Before the United Soccer League Championship suspended its season in March, league officials were already working on a plan for soccer to return to the communities that host its 35 teams, including the Rowdies.
The league, based in Tampa, wanted to return to playing games in home stadiums and do so safely after its season was derailed by the coronavirus pandemic. Playing in a bubble model, similar to what MLS and the NBA have done at Disney World, was not an option the USL Championship explored in depth.
The league didn’t have the luxury of following the lead of leagues with more money, resources and time. Still, the USL Championship came back before the NBA season resumed and major-league baseball held its opening day. Tests for coronavirus across the league have come back positive, but not in anything close to the numbers MLB have seen while trying to play in home stadiums.
Without major changes to the product on the field and excessive player absences due to quarantine, the USL Championship’s product on the field five weeks into the resumed season largely resembles what it looked like before the second week of March, when everything changed.
It was important for the league to maintain its integrity in its return-to-play model, said Jake Edwards, president of the United Soccer League, USL Championship’s organizing body. So far, it has been able to do so.
The early planning and a strict, leaguewide adherence to health and safety protocols are why a season that started in March and resumed in July can reasonably be expected to be completed in October.
“It’s a great responsibility,” Edwards said of continuing a sports league during a pandemic. “We all feel it at the league office. We feel it across the clubs. Our owners and team executives feel it, as do the players.
“Everybody in the USL ecosystem is extremely proud that we were able to navigate an extremely tough situation and are continuing to do so.”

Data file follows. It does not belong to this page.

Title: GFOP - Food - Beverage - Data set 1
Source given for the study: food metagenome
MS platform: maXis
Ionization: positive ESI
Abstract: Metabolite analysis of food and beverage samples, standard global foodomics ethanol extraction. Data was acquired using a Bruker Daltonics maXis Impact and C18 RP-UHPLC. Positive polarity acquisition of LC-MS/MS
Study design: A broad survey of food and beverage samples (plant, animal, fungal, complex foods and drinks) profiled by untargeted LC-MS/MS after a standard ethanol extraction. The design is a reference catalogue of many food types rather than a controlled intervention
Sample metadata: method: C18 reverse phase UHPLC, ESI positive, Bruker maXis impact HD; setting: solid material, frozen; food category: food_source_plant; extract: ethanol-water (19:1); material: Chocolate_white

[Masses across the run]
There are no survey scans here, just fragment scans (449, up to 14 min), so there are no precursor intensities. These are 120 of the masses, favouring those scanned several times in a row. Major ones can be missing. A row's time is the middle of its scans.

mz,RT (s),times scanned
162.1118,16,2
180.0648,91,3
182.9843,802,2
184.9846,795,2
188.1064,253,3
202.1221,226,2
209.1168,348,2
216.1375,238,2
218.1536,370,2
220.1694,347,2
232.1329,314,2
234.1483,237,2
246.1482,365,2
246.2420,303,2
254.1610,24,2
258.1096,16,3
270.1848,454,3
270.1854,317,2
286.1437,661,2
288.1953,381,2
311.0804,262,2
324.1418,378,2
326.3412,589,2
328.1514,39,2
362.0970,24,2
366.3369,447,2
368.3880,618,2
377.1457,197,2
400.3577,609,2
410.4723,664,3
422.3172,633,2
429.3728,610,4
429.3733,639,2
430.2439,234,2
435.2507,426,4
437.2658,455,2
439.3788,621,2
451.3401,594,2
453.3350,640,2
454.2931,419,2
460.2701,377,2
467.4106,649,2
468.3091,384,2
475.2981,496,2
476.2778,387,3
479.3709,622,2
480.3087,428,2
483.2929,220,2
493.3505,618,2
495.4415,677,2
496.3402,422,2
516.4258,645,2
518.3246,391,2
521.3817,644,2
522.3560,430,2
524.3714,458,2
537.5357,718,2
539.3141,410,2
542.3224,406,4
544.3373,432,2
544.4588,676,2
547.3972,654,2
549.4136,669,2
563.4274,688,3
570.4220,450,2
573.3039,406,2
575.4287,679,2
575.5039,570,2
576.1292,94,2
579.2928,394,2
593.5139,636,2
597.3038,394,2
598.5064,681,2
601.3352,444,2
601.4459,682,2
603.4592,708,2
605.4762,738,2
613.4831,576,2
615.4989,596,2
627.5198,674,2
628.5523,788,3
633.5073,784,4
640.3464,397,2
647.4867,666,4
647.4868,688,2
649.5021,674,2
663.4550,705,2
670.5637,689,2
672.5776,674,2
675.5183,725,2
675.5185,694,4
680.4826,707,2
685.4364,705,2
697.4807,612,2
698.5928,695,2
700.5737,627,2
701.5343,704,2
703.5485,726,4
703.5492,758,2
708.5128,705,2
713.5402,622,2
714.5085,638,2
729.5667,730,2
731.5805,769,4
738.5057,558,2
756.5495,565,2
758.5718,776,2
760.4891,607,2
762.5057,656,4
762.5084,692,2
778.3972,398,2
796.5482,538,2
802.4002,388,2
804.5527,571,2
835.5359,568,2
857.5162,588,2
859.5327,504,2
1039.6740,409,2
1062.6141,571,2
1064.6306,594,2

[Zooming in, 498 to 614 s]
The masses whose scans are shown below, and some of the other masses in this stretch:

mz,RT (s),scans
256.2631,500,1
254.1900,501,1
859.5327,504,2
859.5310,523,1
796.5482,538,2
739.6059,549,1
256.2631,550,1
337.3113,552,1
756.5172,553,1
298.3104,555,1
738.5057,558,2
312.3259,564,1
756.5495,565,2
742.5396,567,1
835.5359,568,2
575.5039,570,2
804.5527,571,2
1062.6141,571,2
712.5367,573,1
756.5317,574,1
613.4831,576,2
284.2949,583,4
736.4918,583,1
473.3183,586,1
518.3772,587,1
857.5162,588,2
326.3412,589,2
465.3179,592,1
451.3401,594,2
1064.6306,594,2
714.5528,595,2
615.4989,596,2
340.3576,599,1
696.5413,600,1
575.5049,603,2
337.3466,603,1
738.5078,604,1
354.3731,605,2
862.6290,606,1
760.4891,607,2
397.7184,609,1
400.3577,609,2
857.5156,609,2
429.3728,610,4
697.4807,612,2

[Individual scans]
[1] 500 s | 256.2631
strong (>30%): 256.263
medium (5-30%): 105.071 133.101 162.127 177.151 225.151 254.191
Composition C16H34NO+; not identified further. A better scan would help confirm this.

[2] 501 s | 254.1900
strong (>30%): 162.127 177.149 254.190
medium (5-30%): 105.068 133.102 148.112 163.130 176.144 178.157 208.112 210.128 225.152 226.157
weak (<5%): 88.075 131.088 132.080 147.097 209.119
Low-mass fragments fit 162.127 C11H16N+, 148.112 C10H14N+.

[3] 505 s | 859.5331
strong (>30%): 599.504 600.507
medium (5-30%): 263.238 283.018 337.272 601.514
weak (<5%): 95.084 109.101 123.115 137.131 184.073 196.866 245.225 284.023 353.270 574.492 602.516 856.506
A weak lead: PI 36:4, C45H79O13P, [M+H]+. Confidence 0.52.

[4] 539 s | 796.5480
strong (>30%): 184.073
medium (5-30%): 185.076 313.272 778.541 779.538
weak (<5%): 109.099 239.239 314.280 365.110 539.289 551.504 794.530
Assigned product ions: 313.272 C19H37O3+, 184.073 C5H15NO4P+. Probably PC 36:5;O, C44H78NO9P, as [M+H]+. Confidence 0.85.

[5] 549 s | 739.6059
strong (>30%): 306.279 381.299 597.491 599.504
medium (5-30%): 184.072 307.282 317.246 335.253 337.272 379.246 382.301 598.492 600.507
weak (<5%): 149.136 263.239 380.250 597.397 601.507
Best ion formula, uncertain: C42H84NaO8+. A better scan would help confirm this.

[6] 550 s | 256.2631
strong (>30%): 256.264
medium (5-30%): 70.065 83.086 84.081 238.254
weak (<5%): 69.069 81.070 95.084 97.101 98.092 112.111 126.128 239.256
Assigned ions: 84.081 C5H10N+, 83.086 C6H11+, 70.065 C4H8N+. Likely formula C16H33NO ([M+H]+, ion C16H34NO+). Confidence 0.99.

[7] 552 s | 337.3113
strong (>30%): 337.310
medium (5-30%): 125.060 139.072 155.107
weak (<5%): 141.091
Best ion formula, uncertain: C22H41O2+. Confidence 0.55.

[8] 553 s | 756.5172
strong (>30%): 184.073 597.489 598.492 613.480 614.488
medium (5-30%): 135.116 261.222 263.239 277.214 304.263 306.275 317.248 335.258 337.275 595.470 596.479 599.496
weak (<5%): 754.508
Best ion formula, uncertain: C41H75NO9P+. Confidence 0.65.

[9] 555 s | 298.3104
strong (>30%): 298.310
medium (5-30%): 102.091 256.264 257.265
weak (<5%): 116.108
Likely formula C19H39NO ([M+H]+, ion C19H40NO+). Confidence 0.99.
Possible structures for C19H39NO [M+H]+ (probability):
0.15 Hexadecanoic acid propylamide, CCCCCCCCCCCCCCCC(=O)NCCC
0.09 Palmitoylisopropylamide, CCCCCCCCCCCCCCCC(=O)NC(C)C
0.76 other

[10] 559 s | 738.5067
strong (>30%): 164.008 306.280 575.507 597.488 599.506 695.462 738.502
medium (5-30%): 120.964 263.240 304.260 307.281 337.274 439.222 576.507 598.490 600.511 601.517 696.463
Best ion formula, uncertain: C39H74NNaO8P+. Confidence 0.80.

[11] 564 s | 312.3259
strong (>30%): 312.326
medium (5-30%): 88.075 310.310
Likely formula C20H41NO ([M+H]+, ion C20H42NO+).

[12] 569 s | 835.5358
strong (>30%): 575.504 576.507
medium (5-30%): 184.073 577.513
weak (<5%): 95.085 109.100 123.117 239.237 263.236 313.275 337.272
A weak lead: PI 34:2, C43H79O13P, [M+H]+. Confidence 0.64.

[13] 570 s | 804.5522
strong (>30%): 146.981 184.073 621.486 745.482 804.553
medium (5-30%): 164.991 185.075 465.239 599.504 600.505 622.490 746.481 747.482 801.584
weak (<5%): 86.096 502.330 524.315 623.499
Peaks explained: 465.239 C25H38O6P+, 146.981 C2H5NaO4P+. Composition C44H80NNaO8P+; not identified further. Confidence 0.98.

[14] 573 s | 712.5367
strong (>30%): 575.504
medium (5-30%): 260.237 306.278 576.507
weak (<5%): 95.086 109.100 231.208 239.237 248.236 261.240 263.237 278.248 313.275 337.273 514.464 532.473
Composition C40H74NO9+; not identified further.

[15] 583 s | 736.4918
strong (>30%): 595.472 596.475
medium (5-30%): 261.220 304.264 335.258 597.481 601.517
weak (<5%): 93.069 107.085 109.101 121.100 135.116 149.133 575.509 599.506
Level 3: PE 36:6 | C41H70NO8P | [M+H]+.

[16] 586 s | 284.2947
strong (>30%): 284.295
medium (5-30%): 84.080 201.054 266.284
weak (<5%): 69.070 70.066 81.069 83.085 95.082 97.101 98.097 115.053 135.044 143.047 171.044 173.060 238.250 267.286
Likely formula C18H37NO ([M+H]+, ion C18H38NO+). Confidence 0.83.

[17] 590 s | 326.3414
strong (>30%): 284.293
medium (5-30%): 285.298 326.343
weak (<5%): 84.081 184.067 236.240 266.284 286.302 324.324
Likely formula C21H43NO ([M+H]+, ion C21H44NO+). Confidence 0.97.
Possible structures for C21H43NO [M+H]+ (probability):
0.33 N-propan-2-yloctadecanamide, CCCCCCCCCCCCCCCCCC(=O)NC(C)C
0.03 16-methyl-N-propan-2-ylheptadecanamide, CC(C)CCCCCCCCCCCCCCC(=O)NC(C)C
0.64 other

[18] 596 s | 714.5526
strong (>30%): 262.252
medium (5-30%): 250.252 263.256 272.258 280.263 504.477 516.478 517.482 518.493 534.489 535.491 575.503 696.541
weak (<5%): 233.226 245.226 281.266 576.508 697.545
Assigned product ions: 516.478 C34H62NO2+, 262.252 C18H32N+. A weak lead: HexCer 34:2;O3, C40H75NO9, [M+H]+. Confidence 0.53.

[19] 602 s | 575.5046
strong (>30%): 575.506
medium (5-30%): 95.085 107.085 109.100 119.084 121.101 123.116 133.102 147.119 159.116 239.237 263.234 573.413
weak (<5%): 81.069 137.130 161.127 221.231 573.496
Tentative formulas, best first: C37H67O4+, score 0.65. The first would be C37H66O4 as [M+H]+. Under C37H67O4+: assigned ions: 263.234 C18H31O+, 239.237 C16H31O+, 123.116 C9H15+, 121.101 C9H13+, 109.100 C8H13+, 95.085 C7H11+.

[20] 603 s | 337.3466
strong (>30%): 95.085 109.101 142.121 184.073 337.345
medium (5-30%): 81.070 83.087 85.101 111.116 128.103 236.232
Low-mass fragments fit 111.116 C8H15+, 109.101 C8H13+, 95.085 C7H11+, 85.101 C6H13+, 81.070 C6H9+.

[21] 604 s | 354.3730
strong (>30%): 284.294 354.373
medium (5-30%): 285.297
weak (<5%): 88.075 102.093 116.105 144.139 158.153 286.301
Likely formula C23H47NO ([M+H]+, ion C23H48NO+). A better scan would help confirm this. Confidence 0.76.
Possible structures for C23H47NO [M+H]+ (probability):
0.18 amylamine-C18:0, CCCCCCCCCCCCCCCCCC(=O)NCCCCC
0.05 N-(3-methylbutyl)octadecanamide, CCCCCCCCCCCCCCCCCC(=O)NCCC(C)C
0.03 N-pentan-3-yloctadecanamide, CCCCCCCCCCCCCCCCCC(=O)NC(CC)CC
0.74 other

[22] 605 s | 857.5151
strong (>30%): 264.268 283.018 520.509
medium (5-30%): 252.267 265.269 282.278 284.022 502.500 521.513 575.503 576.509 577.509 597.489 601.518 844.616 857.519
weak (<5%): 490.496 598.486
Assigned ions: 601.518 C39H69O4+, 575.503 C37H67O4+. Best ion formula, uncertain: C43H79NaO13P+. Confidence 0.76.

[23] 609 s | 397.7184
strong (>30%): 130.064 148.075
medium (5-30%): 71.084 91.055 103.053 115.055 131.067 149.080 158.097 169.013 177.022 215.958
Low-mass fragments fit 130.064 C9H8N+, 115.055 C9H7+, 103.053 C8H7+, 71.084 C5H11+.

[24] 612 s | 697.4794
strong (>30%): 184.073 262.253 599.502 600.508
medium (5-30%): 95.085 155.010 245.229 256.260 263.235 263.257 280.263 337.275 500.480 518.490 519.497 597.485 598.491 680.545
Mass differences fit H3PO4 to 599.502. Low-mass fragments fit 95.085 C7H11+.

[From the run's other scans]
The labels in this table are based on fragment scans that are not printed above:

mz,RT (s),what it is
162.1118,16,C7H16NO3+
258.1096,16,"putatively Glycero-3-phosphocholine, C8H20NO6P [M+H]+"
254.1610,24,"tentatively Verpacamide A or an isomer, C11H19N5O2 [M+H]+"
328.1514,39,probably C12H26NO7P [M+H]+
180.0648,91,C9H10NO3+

Edwards said the planning began internally before the season was even suspended March 12, with most teams, including the Rowdies, having played just one game. The league later discussed its plans with other professional soccer leagues, as well as medical experts at Northwestern University, Johns Hopkins University and the University of Tennessee.
The results of those discussions manifested into what Edwards called a “living, breathing document” on the league’s website that spans 53 pages and governs protocols for games and practices across dozens of states.
Though the plan always was to have teams playing in their home stadiums, Edwards was unsure whether fans would be allowed to watch in person. The answer ended up being determined, like so many things today, case by case.
The Rowdies have allowed around 150 fans from their supporter groups into Al Lang Stadium for their games. Edwards said some teams are in regions that are not in a coronavirus phase that supports fan attendance, and even in those that are, no stadiums are operating at full capacity.
Aside from the health and safety logistics, there was the matter of reorganizing a season that normally would have teams travel across the country for 34 games.
The USL Championship more than halved the number of games, settling on a 16-game season that honored the results of matches already played. To limit travel, the league put teams into eight regional groups of four or five teams each and had them play mostly against group members.
The top two teams from each group make the playoffs, which became a single-elimination tournament.
Edwards’ Zoom communications with team owners, executives and players have helped his planning for an inordinate number of possibilities.
“If I look for a silver lining out of this challenge, it will be that we are coming through this as a league far stronger now and far more unified than we were going into it,” Edwards said. “And that, for me, will enable us to navigate any challenges that we face again moving forward.”
In the latest round of coronavirus testing, four players from three clubs tested positive out of 1,455 tests conducted between July 20 and July 27. Games have been delayed because of players testing positive, but the league has carried on.
Completing the season in October would be quite the accomplishment to celebrate the league’s 10-year anniversary.
“We were able to bring back professional (soccer) to our communities, and that is having a positive impact, whether or not there’s fans in the crowd,” Edwards said. “We’re seeing enormous increases in viewership on the broadcasts for our games, so it matters to people.
“It is a good thing that people are able to support their team and bring some levity into a tough situation that people are facing.”